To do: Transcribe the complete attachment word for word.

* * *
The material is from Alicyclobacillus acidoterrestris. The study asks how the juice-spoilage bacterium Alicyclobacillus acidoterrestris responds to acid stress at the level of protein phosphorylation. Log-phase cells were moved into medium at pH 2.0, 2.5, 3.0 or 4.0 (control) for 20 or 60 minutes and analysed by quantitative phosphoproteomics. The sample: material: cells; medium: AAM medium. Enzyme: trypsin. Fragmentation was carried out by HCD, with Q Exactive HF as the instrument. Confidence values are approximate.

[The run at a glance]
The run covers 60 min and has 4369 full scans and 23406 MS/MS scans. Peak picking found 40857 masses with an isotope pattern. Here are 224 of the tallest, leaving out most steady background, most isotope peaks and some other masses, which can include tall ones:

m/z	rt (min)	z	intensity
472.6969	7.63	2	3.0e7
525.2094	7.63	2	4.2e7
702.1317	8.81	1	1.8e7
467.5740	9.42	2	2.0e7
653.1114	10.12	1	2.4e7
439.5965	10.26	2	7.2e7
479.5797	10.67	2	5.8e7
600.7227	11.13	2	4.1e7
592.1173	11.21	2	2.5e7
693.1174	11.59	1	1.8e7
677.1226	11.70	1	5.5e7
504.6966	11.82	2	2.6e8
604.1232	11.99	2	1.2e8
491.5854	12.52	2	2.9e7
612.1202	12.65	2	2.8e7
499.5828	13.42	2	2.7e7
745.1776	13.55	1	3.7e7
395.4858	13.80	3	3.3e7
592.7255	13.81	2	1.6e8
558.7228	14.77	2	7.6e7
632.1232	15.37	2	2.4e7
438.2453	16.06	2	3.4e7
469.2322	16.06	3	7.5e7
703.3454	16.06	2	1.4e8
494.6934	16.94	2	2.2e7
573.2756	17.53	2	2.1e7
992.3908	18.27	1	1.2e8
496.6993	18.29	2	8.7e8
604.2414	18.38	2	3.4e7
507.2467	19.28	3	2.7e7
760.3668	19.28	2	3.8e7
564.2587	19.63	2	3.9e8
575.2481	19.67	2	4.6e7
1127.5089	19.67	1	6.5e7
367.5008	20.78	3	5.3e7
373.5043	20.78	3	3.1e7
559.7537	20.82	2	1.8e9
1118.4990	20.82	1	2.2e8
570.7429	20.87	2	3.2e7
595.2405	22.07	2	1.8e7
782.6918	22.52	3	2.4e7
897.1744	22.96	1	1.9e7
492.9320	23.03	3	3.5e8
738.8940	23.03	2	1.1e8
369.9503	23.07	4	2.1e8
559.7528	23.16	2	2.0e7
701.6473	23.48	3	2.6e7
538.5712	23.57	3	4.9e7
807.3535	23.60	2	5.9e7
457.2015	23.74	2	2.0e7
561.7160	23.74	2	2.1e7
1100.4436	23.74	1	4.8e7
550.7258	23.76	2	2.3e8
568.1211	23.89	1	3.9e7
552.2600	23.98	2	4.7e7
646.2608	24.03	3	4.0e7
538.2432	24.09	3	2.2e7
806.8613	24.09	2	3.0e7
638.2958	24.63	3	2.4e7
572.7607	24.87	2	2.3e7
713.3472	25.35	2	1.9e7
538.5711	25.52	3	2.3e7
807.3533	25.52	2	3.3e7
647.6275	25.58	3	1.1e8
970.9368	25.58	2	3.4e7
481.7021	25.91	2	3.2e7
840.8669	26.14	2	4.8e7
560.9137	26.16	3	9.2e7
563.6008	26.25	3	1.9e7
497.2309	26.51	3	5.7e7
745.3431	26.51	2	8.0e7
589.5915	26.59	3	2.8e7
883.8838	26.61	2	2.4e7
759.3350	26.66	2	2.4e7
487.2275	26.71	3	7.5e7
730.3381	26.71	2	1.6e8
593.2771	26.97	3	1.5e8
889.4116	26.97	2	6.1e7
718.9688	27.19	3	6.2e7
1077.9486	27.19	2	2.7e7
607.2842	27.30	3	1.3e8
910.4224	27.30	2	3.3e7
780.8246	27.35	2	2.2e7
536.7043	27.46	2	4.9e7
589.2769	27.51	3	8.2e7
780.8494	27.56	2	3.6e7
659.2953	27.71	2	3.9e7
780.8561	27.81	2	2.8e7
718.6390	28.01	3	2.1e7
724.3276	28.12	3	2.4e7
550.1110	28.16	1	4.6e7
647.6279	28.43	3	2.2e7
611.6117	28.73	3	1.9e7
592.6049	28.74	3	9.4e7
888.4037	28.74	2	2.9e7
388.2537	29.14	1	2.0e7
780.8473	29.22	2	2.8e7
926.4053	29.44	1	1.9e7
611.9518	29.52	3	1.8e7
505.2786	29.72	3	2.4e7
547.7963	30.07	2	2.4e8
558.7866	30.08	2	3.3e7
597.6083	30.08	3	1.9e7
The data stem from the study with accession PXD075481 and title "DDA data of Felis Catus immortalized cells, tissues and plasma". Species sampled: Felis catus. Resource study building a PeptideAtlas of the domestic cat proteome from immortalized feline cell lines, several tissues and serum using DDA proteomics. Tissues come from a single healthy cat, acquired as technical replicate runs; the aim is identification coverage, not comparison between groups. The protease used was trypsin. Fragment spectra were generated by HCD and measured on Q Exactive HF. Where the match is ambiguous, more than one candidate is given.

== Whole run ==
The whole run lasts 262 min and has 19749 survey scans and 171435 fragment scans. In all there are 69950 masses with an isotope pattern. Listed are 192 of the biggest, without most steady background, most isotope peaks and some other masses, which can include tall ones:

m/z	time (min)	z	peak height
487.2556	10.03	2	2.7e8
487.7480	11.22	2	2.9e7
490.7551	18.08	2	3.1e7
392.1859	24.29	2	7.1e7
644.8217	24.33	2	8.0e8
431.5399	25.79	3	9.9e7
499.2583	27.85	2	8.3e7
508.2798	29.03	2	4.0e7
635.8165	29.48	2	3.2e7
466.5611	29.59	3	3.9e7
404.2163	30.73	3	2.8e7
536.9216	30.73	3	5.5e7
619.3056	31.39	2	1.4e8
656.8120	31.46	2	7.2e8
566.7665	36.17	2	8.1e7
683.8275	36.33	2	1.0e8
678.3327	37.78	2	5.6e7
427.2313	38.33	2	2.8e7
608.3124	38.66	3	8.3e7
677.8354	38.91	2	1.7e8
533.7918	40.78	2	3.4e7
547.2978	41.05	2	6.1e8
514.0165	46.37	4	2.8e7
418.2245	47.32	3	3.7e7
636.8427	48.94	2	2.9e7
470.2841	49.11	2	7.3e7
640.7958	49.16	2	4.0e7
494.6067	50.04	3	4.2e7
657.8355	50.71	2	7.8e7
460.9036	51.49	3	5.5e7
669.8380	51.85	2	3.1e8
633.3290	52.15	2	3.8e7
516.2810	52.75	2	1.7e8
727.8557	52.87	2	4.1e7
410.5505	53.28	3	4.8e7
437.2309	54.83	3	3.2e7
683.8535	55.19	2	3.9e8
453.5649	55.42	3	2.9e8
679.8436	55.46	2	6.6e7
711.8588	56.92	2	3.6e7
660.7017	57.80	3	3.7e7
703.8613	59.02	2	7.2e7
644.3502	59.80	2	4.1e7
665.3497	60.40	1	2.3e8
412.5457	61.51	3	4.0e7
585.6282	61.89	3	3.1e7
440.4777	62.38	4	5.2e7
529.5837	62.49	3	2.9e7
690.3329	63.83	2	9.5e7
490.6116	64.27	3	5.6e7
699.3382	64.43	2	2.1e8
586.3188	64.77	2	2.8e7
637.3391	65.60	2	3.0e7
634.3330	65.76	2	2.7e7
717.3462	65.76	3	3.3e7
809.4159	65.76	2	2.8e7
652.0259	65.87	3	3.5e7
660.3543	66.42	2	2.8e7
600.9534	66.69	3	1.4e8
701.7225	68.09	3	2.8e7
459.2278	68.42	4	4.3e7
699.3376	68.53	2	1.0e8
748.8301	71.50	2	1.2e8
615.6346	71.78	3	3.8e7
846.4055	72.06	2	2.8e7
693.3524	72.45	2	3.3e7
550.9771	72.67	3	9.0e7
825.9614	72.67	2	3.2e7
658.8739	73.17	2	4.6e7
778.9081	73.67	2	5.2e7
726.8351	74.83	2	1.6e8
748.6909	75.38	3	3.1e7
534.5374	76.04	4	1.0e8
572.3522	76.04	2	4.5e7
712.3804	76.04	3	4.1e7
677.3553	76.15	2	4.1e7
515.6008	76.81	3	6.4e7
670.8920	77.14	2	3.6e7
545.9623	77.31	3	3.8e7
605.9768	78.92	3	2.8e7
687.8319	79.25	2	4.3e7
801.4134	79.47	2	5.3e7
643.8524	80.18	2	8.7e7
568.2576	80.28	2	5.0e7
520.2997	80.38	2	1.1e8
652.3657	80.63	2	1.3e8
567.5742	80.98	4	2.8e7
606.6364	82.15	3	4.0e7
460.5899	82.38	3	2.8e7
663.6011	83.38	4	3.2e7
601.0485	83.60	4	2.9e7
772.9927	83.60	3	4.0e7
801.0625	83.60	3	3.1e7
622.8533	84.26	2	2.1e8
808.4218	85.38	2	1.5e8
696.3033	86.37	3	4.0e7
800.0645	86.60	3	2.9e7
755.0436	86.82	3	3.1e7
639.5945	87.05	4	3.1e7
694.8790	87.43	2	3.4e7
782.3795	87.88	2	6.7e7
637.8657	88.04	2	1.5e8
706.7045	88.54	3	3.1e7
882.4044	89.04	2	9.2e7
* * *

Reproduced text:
The material is from Alicyclobacillus acidoterrestris. The study asks how the juice-spoilage bacterium Alicyclobacillus acidoterrestris responds to acid stress at the level of protein phosphorylation. Log-phase cells were moved into medium at pH 2.0, 2.5, 3.0 or 4.0 (control) for 20 or 60 minutes and analysed by quantitative phosphoproteomics. The sample: material: cells; medium: AAM medium. Enzyme: trypsin. Fragmentation was carried out by HCD, with Q Exactive HF as the instrument. Confidence values are approximate.

[The run at a glance]
The run covers 60 min and has 4369 full scans and 23406 MS/MS scans. Peak picking found 40857 masses with an isotope pattern. Here are 224 of the tallest, leaving out most steady background, most isotope peaks and some other masses, which can include tall ones:

m/z	rt (min)	z	intensity
472.6969	7.63	2	3.0e7
525.2094	7.63	2	4.2e7
702.1317	8.81	1	1.8e7
467.5740	9.42	2	2.0e7
653.1114	10.12	1	2.4e7
439.5965	10.26	2	7.2e7
479.5797	10.67	2	5.8e7
600.7227	11.13	2	4.1e7
592.1173	11.21	2	2.5e7
693.1174	11.59	1	1.8e7
677.1226	11.70	1	5.5e7
504.6966	11.82	2	2.6e8
604.1232	11.99	2	1.2e8
491.5854	12.52	2	2.9e7
612.1202	12.65	2	2.8e7
499.5828	13.42	2	2.7e7
745.1776	13.55	1	3.7e7
395.4858	13.80	3	3.3e7
592.7255	13.81	2	1.6e8
558.7228	14.77	2	7.6e7
632.1232	15.37	2	2.4e7
438.2453	16.06	2	3.4e7
469.2322	16.06	3	7.5e7
703.3454	16.06	2	1.4e8
494.6934	16.94	2	2.2e7
573.2756	17.53	2	2.1e7
992.3908	18.27	1	1.2e8
496.6993	18.29	2	8.7e8
604.2414	18.38	2	3.4e7
507.2467	19.28	3	2.7e7
760.3668	19.28	2	3.8e7
564.2587	19.63	2	3.9e8
575.2481	19.67	2	4.6e7
1127.5089	19.67	1	6.5e7
367.5008	20.78	3	5.3e7
373.5043	20.78	3	3.1e7
559.7537	20.82	2	1.8e9
1118.4990	20.82	1	2.2e8
570.7429	20.87	2	3.2e7
595.2405	22.07	2	1.8e7
782.6918	22.52	3	2.4e7
897.1744	22.96	1	1.9e7
492.9320	23.03	3	3.5e8
738.8940	23.03	2	1.1e8
369.9503	23.07	4	2.1e8
559.7528	23.16	2	2.0e7
701.6473	23.48	3	2.6e7
538.5712	23.57	3	4.9e7
807.3535	23.60	2	5.9e7
457.2015	23.74	2	2.0e7
561.7160	23.74	2	2.1e7
1100.4436	23.74	1	4.8e7
550.7258	23.76	2	2.3e8
568.1211	23.89	1	3.9e7
552.2600	23.98	2	4.7e7
646.2608	24.03	3	4.0e7
538.2432	24.09	3	2.2e7
806.8613	24.09	2	3.0e7
638.2958	24.63	3	2.4e7
572.7607	24.87	2	2.3e7
713.3472	25.35	2	1.9e7
538.5711	25.52	3	2.3e7
807.3533	25.52	2	3.3e7
647.6275	25.58	3	1.1e8
970.9368	25.58	2	3.4e7
481.7021	25.91	2	3.2e7
840.8669	26.14	2	4.8e7
560.9137	26.16	3	9.2e7
563.6008	26.25	3	1.9e7
497.2309	26.51	3	5.7e7
745.3431	26.51	2	8.0e7
589.5915	26.59	3	2.8e7
883.8838	26.61	2	2.4e7
759.3350	26.66	2	2.4e7
487.2275	26.71	3	7.5e7
730.3381	26.71	2	1.6e8
593.2771	26.97	3	1.5e8
889.4116	26.97	2	6.1e7
718.9688	27.19	3	6.2e7
1077.9486	27.19	2	2.7e7
607.2842	27.30	3	1.3e8
910.4224	27.30	2	3.3e7
780.8246	27.35	2	2.2e7
536.7043	27.46	2	4.9e7
589.2769	27.51	3	8.2e7
780.8494	27.56	2	3.6e7
659.2953	27.71	2	3.9e7
780.8561	27.81	2	2.8e7
718.6390	28.01	3	2.1e7
724.3276	28.12	3	2.4e7
550.1110	28.16	1	4.6e7
647.6279	28.43	3	2.2e7
611.6117	28.73	3	1.9e7
592.6049	28.74	3	9.4e7
888.4037	28.74	2	2.9e7
388.2537	29.14	1	2.0e7
780.8473	29.22	2	2.8e7
926.4053	29.44	1	1.9e7
611.9518	29.52	3	1.8e7
505.2786	29.72	3	2.4e7
547.7963	30.07	2	2.4e8
558.7866	30.08	2	3.3e7
597.6083	30.08	3	1.9e7
The data stem from the study with accession PXD075481 and title "DDA data of Felis Catus immortalized cells, tissues and plasma". Species sampled: Felis catus. Resource study building a PeptideAtlas of the domestic cat proteome from immortalized feline cell lines, several tissues and serum using DDA proteomics. Tissues come from a single healthy cat, acquired as technical replicate runs; the aim is identification coverage, not comparison between groups. The protease used was trypsin. Fragment spectra were generated by HCD and measured on Q Exactive HF. Where the match is ambiguous, more than one candidate is given.

== Whole run ==
The whole run lasts 262 min and has 19749 survey scans and 171435 fragment scans. In all there are 69950 masses with an isotope pattern. Listed are 192 of the biggest, without most steady background, most isotope peaks and some other masses, which can include tall ones:

m/z	time (min)	z	peak height
487.2556	10.03	2	2.7e8
487.7480	11.22	2	2.9e7
490.7551	18.08	2	3.1e7
392.1859	24.29	2	7.1e7
644.8217	24.33	2	8.0e8
431.5399	25.79	3	9.9e7
499.2583	27.85	2	8.3e7
508.2798	29.03	2	4.0e7
635.8165	29.48	2	3.2e7
466.5611	29.59	3	3.9e7
404.2163	30.73	3	2.8e7
536.9216	30.73	3	5.5e7
619.3056	31.39	2	1.4e8
656.8120	31.46	2	7.2e8
566.7665	36.17	2	8.1e7
683.8275	36.33	2	1.0e8
678.3327	37.78	2	5.6e7
427.2313	38.33	2	2.8e7
608.3124	38.66	3	8.3e7
677.8354	38.91	2	1.7e8
533.7918	40.78	2	3.4e7
547.2978	41.05	2	6.1e8
514.0165	46.37	4	2.8e7
418.2245	47.32	3	3.7e7
636.8427	48.94	2	2.9e7
470.2841	49.11	2	7.3e7
640.7958	49.16	2	4.0e7
494.6067	50.04	3	4.2e7
657.8355	50.71	2	7.8e7
460.9036	51.49	3	5.5e7
669.8380	51.85	2	3.1e8
633.3290	52.15	2	3.8e7
516.2810	52.75	2	1.7e8
727.8557	52.87	2	4.1e7
410.5505	53.28	3	4.8e7
437.2309	54.83	3	3.2e7
683.8535	55.19	2	3.9e8
453.5649	55.42	3	2.9e8
679.8436	55.46	2	6.6e7
711.8588	56.92	2	3.6e7
660.7017	57.80	3	3.7e7
703.8613	59.02	2	7.2e7
644.3502	59.80	2	4.1e7
665.3497	60.40	1	2.3e8
412.5457	61.51	3	4.0e7
585.6282	61.89	3	3.1e7
440.4777	62.38	4	5.2e7
529.5837	62.49	3	2.9e7
690.3329	63.83	2	9.5e7
490.6116	64.27	3	5.6e7
699.3382	64.43	2	2.1e8
586.3188	64.77	2	2.8e7
637.3391	65.60	2	3.0e7
634.3330	65.76	2	2.7e7
717.3462	65.76	3	3.3e7
809.4159	65.76	2	2.8e7
652.0259	65.87	3	3.5e7
660.3543	66.42	2	2.8e7
600.9534	66.69	3	1.4e8
701.7225	68.09	3	2.8e7
459.2278	68.42	4	4.3e7
699.3376	68.53	2	1.0e8
748.8301	71.50	2	1.2e8
615.6346	71.78	3	3.8e7
846.4055	72.06	2	2.8e7
693.3524	72.45	2	3.3e7
550.9771	72.67	3	9.0e7
825.9614	72.67	2	3.2e7
658.8739	73.17	2	4.6e7
778.9081	73.67	2	5.2e7
726.8351	74.83	2	1.6e8
748.6909	75.38	3	3.1e7
534.5374	76.04	4	1.0e8
572.3522	76.04	2	4.5e7
712.3804	76.04	3	4.1e7
677.3553	76.15	2	4.1e7
515.6008	76.81	3	6.4e7
670.8920	77.14	2	3.6e7
545.9623	77.31	3	3.8e7
605.9768	78.92	3	2.8e7
687.8319	79.25	2	4.3e7
801.4134	79.47	2	5.3e7
643.8524	80.18	2	8.7e7
568.2576	80.28	2	5.0e7
520.2997	80.38	2	1.1e8
652.3657	80.63	2	1.3e8
567.5742	80.98	4	2.8e7
606.6364	82.15	3	4.0e7
460.5899	82.38	3	2.8e7
663.6011	83.38	4	3.2e7
601.0485	83.60	4	2.9e7
772.9927	83.60	3	4.0e7
801.0625	83.60	3	3.1e7
622.8533	84.26	2	2.1e8
808.4218	85.38	2	1.5e8
696.3033	86.37	3	4.0e7
800.0645	86.60	3	2.9e7
755.0436	86.82	3	3.1e7
639.5945	87.05	4	3.1e7
694.8790	87.43	2	3.4e7
782.3795	87.88	2	6.7e7
637.8657	88.04	2	1.5e8
706.7045	88.54	3	3.1e7
882.4044	89.04	2	9.2e7